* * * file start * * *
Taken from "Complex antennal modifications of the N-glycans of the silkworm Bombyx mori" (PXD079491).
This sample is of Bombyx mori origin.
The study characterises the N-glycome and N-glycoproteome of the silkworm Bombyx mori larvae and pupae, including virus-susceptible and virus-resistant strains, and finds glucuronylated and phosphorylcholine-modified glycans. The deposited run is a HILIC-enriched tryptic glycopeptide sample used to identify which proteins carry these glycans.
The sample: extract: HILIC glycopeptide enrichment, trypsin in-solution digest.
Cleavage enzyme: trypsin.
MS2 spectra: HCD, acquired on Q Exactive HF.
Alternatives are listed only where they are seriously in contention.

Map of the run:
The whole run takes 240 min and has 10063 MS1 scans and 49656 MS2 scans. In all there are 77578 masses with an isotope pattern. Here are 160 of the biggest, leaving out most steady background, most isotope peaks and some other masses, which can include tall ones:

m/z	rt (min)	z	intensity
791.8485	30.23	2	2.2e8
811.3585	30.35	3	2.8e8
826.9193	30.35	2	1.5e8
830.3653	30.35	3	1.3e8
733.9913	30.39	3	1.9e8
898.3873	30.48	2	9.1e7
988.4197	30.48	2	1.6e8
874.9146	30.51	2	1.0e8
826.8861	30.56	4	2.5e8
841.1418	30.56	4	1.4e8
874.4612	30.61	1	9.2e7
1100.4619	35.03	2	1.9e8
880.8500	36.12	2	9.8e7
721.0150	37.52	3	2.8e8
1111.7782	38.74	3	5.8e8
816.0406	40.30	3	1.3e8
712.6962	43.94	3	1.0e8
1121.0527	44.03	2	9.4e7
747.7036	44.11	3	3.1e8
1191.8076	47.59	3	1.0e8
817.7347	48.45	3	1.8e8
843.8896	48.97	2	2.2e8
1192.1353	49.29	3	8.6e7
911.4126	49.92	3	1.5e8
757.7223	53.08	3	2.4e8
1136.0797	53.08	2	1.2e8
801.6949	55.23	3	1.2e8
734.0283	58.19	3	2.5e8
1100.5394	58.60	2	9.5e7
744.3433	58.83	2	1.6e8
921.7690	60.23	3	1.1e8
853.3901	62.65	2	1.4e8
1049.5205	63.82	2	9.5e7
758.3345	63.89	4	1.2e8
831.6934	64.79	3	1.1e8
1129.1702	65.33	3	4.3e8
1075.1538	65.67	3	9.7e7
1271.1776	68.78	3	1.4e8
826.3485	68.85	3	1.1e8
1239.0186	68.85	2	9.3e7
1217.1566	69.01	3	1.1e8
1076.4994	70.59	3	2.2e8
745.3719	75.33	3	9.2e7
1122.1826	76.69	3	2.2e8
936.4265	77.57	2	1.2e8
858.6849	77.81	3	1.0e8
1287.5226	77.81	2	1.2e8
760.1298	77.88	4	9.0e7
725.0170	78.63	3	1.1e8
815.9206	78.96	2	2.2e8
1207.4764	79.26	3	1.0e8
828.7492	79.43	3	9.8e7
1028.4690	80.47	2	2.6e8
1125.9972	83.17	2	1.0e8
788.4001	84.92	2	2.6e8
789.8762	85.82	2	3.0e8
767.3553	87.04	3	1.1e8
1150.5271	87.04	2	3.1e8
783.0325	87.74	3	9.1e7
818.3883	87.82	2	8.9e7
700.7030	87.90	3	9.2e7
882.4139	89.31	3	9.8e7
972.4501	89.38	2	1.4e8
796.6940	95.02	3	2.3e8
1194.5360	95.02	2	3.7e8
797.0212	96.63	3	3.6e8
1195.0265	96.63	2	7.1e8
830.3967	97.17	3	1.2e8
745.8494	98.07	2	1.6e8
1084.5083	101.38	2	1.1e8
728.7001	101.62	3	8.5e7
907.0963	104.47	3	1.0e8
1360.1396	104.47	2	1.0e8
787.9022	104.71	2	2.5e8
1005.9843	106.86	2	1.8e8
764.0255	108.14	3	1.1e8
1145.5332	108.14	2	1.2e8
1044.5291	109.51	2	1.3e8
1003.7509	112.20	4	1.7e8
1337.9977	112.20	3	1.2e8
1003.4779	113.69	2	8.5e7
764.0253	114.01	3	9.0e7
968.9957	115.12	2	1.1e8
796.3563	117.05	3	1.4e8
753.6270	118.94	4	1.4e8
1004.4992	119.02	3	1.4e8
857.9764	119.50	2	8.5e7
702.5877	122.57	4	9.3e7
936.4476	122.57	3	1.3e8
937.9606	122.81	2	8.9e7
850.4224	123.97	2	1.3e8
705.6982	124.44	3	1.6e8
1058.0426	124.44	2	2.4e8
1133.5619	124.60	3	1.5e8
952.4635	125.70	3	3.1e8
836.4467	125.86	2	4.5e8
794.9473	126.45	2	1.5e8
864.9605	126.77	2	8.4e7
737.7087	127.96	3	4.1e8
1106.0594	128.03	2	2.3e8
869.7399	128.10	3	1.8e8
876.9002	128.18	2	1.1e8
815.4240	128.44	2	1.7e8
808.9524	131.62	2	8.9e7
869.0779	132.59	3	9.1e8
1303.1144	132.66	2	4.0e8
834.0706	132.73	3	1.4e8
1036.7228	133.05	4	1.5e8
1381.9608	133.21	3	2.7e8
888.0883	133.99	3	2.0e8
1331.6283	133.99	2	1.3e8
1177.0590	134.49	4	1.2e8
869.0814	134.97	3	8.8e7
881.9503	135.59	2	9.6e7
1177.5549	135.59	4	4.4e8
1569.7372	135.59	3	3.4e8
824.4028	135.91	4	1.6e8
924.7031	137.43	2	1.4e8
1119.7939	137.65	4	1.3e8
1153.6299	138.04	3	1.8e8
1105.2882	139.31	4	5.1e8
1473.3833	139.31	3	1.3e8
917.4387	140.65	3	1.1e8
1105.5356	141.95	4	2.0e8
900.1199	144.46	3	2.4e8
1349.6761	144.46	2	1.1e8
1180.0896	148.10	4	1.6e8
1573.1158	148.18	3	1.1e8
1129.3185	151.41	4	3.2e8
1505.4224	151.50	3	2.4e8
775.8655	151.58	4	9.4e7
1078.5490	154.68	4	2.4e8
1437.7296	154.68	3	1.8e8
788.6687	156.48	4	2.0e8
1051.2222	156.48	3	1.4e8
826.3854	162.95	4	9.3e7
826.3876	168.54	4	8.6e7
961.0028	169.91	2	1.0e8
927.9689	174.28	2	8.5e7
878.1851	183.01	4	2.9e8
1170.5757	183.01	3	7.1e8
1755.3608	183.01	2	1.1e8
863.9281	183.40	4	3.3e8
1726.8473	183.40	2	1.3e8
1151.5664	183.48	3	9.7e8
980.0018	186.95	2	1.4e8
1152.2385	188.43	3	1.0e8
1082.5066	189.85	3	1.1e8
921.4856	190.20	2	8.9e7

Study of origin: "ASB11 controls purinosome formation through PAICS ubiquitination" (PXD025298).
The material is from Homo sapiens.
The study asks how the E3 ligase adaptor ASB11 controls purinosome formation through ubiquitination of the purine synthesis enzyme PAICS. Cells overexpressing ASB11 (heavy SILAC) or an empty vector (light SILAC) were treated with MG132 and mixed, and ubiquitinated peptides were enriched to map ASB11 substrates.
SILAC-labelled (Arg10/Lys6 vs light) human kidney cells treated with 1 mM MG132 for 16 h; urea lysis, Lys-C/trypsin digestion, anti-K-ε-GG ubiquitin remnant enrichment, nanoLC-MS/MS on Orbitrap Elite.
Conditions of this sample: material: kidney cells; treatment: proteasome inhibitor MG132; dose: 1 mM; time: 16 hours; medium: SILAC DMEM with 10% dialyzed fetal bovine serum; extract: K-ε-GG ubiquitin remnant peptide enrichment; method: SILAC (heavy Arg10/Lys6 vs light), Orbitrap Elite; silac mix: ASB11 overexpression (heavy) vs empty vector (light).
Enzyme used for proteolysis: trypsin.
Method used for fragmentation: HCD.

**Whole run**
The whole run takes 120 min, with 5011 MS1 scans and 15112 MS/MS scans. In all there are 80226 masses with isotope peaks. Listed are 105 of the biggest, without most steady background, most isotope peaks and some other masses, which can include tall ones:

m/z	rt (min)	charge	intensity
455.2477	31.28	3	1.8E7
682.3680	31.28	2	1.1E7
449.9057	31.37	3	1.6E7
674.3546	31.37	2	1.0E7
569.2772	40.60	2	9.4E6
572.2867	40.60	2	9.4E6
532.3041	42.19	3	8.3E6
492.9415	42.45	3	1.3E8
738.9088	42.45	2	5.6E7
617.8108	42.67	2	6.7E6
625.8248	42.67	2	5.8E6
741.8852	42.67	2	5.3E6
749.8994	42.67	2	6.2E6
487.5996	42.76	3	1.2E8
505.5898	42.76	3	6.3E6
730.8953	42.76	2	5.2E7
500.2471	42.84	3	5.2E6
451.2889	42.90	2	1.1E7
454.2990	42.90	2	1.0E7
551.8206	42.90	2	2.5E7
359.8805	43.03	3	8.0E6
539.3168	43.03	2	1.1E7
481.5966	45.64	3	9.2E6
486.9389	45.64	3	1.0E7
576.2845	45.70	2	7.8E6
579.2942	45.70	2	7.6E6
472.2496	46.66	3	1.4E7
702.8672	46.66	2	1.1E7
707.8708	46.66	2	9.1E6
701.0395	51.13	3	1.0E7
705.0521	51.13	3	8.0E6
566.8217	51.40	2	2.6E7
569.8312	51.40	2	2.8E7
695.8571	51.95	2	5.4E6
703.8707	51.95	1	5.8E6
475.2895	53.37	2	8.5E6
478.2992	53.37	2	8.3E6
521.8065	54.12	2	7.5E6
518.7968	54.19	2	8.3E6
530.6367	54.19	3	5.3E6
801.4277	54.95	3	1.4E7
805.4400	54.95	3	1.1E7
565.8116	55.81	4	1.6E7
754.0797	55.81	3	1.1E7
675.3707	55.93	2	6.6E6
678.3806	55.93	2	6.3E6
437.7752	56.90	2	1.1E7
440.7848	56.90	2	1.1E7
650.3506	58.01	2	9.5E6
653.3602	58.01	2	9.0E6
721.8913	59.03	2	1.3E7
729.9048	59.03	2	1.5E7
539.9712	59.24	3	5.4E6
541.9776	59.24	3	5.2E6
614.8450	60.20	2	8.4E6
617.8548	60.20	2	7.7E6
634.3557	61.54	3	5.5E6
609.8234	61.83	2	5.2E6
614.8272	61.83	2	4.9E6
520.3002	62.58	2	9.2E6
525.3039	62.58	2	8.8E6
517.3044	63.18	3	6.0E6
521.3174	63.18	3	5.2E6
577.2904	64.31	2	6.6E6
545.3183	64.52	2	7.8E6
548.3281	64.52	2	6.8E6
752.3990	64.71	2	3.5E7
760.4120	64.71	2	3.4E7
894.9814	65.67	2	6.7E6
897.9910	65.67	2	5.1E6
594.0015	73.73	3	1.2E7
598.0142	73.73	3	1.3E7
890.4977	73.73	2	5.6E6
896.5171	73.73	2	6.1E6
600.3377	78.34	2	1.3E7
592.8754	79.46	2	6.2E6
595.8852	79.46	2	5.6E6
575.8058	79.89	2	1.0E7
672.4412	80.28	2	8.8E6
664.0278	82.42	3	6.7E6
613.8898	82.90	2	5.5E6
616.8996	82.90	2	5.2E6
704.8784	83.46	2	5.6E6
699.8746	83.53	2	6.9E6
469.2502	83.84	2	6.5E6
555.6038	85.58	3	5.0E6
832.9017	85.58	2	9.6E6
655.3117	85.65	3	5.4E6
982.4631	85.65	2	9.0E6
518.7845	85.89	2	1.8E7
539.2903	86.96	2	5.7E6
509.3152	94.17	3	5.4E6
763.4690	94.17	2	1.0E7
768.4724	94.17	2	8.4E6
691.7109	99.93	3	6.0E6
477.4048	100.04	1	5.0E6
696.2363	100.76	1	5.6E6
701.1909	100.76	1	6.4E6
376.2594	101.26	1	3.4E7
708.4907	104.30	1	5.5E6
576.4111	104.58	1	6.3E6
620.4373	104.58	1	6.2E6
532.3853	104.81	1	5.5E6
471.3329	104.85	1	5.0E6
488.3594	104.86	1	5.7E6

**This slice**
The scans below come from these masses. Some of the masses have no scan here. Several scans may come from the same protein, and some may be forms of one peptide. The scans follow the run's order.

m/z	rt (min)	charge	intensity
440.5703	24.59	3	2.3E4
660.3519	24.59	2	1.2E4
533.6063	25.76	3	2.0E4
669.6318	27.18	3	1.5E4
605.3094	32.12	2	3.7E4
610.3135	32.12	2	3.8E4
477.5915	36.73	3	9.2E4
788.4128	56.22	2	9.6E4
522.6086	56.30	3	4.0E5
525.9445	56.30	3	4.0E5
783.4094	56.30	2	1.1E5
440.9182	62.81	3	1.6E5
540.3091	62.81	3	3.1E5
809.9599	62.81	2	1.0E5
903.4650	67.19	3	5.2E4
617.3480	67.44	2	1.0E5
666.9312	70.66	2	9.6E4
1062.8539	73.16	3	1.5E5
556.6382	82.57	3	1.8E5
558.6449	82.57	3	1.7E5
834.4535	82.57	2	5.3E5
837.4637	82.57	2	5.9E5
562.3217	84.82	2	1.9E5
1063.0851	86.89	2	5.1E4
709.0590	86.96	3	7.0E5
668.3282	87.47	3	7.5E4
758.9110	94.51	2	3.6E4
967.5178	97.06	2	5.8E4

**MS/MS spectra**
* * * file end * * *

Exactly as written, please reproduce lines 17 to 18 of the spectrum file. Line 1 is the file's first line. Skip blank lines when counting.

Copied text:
988.4197	30.48	2	1.6e8
874.9146	30.51	2	1.0e8